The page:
Europe and South America jump in as China sees no US LNG in Q2
Ongoing trade battle helping spur shift in flows
Spain, France, Chile pick up slack in April-June period
No US LNG export cargoes were delivered to China in the second quarter, a plunge from nine during the same period a year earlier as the tariffs battle between Washington and Beijing escalated.
Shipments to Spain, France and Chile helped pick up the slack as the US saw a 55% increase in worldwide export deliveries during the three-month period that ended June 30, S&P Global Platts Analytics trade flow data showed Tuesday.
The shift in trade flows to Europe and South America reflects efforts by US exporters to look beyond Asia, the world’s biggest importer and for a long time seen as key to developers’ liquefaction capacity growth goals. Besides the trade tensions with China, volatile Asian prices also have contributed to the shift. Fewer US cargoes were delivered to South Korea in the April-June quarter versus a year earlier, Platts Analytics data showed.
There are currently four major US LNG export facilities operating along the Gulf and Atlantic coasts. Two more — one in Texas and the other in Georgia — are expected to start shipping cargoes later this year. Just Tuesday, Cheniere Energy said it produced its first commissioning cargo from its second liquefaction train at its terminal near Corpus Christi, Texas. Beyond the facilities operating now, about a dozen other terminals are actively being developed with proposals to go online in the early to mid-2020s.
The market dynamics and the prospects for the projects that have yet to start construction, however, have changed due to the US-China trade battle.
China first imposed a 10% tariff on imports of US LNG in September 2018, in retaliation for tariffs that the US imposed on imports of Chinese goods. Last month, China raised its tariff on imports of LNG from the US to 25%, in retaliation for increased US tariffs. While the two sides recently agreed to halt further tariff increases, as they try to negotiate a comprehensive trade deal, shippers from US LNG facilities will continue to face adjustments as long as the existing duties are in place.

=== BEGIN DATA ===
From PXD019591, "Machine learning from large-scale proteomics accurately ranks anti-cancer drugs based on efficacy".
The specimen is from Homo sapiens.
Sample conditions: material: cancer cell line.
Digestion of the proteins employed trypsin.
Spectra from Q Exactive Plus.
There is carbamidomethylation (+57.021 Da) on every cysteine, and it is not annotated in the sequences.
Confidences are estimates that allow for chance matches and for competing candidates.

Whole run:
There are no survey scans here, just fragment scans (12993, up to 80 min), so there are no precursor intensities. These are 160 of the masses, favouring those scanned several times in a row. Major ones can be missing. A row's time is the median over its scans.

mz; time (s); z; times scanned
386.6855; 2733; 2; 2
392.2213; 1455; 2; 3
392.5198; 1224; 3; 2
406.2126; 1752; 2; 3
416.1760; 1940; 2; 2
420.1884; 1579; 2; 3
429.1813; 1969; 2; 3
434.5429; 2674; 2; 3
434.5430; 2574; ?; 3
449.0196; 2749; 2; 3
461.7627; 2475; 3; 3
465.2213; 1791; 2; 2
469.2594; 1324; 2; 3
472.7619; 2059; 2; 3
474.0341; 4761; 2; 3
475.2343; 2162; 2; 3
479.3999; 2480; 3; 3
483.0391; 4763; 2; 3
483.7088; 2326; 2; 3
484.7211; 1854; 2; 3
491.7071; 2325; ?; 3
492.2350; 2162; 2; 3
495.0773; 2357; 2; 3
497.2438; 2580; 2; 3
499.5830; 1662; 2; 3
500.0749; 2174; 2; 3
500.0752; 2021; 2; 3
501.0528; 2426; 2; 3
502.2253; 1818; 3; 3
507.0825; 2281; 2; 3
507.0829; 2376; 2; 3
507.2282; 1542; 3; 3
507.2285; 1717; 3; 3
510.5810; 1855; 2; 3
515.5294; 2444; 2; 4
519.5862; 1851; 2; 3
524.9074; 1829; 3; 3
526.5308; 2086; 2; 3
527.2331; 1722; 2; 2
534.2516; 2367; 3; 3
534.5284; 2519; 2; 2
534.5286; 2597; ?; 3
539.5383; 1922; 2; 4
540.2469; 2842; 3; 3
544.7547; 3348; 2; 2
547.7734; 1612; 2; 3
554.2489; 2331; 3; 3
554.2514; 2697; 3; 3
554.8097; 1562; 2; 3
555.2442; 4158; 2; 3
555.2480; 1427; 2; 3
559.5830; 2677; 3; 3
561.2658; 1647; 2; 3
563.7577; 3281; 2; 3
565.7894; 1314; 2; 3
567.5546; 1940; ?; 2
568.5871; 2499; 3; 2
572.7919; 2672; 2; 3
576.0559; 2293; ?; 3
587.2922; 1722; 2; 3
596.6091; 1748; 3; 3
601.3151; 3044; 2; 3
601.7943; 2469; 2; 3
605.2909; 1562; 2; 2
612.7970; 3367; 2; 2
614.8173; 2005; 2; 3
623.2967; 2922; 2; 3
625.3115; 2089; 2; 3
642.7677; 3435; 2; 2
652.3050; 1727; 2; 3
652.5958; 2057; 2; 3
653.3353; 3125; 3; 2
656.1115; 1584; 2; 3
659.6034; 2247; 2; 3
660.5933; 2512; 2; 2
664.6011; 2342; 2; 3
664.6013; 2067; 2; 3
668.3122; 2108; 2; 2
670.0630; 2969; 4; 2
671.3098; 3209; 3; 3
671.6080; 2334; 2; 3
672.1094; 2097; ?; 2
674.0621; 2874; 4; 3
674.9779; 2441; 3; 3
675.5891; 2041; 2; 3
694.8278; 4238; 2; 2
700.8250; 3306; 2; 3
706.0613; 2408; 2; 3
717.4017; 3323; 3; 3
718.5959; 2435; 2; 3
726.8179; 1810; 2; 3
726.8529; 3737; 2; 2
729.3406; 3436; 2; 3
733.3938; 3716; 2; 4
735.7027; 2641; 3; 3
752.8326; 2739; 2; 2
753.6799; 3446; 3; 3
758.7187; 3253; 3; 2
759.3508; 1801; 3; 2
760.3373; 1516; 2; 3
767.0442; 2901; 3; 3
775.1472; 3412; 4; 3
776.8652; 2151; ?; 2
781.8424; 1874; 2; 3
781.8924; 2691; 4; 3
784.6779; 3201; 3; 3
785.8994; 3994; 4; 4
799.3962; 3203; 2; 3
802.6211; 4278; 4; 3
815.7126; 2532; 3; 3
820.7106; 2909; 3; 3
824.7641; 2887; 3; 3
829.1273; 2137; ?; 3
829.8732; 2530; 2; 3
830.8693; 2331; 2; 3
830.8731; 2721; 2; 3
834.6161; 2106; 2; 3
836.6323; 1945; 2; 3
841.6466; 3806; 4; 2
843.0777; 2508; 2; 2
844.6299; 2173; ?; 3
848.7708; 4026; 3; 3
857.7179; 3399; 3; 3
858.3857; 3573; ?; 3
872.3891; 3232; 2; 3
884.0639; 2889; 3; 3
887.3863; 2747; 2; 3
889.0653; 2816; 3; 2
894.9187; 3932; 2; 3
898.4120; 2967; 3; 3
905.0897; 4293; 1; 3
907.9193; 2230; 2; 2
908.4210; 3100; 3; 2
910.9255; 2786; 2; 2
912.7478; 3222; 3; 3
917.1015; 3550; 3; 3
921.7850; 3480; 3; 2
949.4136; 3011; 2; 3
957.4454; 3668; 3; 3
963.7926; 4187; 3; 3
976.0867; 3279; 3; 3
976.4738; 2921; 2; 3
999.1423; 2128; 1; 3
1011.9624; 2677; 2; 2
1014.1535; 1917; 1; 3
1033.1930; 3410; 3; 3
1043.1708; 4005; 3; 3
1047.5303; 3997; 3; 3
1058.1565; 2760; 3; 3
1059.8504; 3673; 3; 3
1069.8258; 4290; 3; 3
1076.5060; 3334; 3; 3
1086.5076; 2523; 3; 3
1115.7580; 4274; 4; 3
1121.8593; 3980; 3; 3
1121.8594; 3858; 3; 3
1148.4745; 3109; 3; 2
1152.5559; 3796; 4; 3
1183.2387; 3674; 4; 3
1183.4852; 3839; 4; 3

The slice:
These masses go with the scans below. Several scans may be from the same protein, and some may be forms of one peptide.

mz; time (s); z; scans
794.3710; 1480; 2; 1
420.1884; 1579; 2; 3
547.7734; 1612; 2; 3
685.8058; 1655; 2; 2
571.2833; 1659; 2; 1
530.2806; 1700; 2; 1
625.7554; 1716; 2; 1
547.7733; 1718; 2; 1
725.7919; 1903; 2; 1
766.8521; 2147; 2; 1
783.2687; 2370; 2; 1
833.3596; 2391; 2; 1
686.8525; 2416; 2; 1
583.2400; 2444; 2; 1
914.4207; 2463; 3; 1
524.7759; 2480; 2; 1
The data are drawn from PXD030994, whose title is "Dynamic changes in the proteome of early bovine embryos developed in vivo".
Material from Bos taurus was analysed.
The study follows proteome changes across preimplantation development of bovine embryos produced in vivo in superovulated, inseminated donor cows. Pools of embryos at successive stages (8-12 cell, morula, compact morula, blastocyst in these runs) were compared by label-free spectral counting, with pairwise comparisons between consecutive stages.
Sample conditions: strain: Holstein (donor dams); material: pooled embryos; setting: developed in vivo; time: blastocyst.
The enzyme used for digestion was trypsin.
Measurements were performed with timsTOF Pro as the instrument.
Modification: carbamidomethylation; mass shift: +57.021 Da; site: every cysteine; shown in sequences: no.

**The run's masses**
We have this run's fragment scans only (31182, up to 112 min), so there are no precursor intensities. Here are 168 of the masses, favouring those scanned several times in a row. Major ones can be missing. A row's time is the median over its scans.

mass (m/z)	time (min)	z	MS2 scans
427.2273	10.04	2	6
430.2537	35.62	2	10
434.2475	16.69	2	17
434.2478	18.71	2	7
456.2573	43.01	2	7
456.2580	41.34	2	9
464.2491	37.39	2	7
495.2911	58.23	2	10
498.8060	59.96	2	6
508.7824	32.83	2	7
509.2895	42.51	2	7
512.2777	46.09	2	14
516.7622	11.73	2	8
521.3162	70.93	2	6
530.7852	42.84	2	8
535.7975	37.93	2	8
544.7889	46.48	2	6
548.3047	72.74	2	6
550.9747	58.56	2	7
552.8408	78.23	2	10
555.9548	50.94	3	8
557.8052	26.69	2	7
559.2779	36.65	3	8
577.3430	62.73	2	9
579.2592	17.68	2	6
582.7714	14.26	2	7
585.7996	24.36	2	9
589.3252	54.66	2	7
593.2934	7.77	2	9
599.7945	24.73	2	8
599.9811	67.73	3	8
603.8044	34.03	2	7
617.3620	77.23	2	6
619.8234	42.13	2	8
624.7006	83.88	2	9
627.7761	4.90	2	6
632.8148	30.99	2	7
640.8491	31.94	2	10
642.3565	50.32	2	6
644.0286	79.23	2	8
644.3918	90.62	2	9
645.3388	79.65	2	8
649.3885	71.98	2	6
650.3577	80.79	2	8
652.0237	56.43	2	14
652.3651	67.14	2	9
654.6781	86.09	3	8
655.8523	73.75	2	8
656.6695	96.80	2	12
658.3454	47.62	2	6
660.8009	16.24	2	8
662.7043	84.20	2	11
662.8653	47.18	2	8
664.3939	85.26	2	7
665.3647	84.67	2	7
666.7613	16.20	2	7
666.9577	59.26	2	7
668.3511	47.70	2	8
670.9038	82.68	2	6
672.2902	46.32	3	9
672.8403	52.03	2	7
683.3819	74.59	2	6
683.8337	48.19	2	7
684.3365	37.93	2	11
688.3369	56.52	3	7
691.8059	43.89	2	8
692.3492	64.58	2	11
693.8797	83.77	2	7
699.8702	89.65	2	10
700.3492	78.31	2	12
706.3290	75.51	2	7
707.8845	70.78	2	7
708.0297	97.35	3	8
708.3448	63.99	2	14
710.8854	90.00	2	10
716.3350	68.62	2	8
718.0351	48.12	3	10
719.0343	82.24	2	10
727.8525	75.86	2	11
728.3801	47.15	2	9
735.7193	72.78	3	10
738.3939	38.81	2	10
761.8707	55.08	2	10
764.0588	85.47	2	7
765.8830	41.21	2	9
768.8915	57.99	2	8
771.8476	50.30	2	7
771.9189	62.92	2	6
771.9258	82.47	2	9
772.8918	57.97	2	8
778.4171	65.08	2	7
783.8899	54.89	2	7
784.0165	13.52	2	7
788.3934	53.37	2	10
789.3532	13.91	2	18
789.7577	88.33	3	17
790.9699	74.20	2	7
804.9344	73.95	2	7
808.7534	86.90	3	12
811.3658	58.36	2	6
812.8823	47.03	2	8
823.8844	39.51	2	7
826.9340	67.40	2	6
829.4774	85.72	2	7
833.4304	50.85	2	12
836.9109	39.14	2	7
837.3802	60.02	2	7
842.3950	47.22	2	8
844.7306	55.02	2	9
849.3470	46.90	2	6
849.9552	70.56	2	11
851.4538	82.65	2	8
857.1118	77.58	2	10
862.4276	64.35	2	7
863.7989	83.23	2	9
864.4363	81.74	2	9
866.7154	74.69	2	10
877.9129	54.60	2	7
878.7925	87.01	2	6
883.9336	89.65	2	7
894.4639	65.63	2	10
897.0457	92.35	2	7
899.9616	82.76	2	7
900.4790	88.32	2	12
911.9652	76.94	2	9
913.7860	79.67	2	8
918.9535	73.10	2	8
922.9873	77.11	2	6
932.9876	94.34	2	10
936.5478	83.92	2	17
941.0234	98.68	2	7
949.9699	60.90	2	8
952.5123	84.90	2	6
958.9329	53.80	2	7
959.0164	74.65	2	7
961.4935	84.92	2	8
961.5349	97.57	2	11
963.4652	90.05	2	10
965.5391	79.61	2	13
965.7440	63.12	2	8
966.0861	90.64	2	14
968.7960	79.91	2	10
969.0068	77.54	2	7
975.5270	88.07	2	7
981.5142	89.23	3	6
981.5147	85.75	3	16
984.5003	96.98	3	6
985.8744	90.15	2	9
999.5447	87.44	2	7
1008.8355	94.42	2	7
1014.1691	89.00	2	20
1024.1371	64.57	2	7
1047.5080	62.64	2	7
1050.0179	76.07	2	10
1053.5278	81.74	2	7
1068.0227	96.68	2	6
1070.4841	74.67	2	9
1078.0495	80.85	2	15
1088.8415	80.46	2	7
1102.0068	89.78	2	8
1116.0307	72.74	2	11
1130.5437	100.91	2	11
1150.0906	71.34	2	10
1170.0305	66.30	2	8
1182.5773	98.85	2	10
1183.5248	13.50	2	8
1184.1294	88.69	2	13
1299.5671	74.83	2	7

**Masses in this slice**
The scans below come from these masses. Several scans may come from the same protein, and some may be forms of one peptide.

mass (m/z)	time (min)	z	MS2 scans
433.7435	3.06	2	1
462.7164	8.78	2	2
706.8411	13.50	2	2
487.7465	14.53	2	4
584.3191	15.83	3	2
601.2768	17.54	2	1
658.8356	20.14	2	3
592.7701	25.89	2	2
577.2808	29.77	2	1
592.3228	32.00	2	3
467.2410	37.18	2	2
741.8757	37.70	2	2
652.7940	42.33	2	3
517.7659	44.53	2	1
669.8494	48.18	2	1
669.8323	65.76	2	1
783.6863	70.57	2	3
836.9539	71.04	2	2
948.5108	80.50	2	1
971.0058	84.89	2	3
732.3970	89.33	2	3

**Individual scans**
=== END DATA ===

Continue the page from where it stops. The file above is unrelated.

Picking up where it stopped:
The American Petroleum Institute fears that if there’s not any agreement to the US dropping its tariffs and China dropping its retaliatory tariffs, the standoff will have an enduring impact on flows across the global LNG market, Aaron Padilla, senior adviser for international policy, said in a telephone interview.
“It will reduce quantities being able to go to China, which in the global markets has been a premiere buyer, and it may also have an effect on stymieing the final investment decisions for pending liquefaction terminals in the US that are at an earlier phase and are seeking capital and final investment approval in order to begin construction,” Padilla said.
China, in turn, would have an incentive to turn increasingly to Russia, Australia, Malaysia and other exporting countries to get the LNG it needs, Padilla said.
In the second quarter, the US delivered 116 LNG cargoes to global destinations, compared with 75 over the same period in 2018, Platts Analytics data showed.
Deliveries to Mexico, which was the largest buyer of US LNG in 2018, remained flat, year-on-year. Deliveries to China, on the other hand, which was the third-largest export destination in the second quarter of 2018, fell to zero.
On the flip side, exports to Spain and France rose to 10 cargoes and 11 cargoes, respectively, both up from zero over the same period last year. In South America, a four-cargo increase in deliveries to Brazil and an additional two cargoes delivered to Chile, year-on-year, also helped pick up the slack.
With US exporters preparing to release financial results for the second quarter, the market over the next several weeks will get an idea of how the trade flow shifts have impacted the bottom line.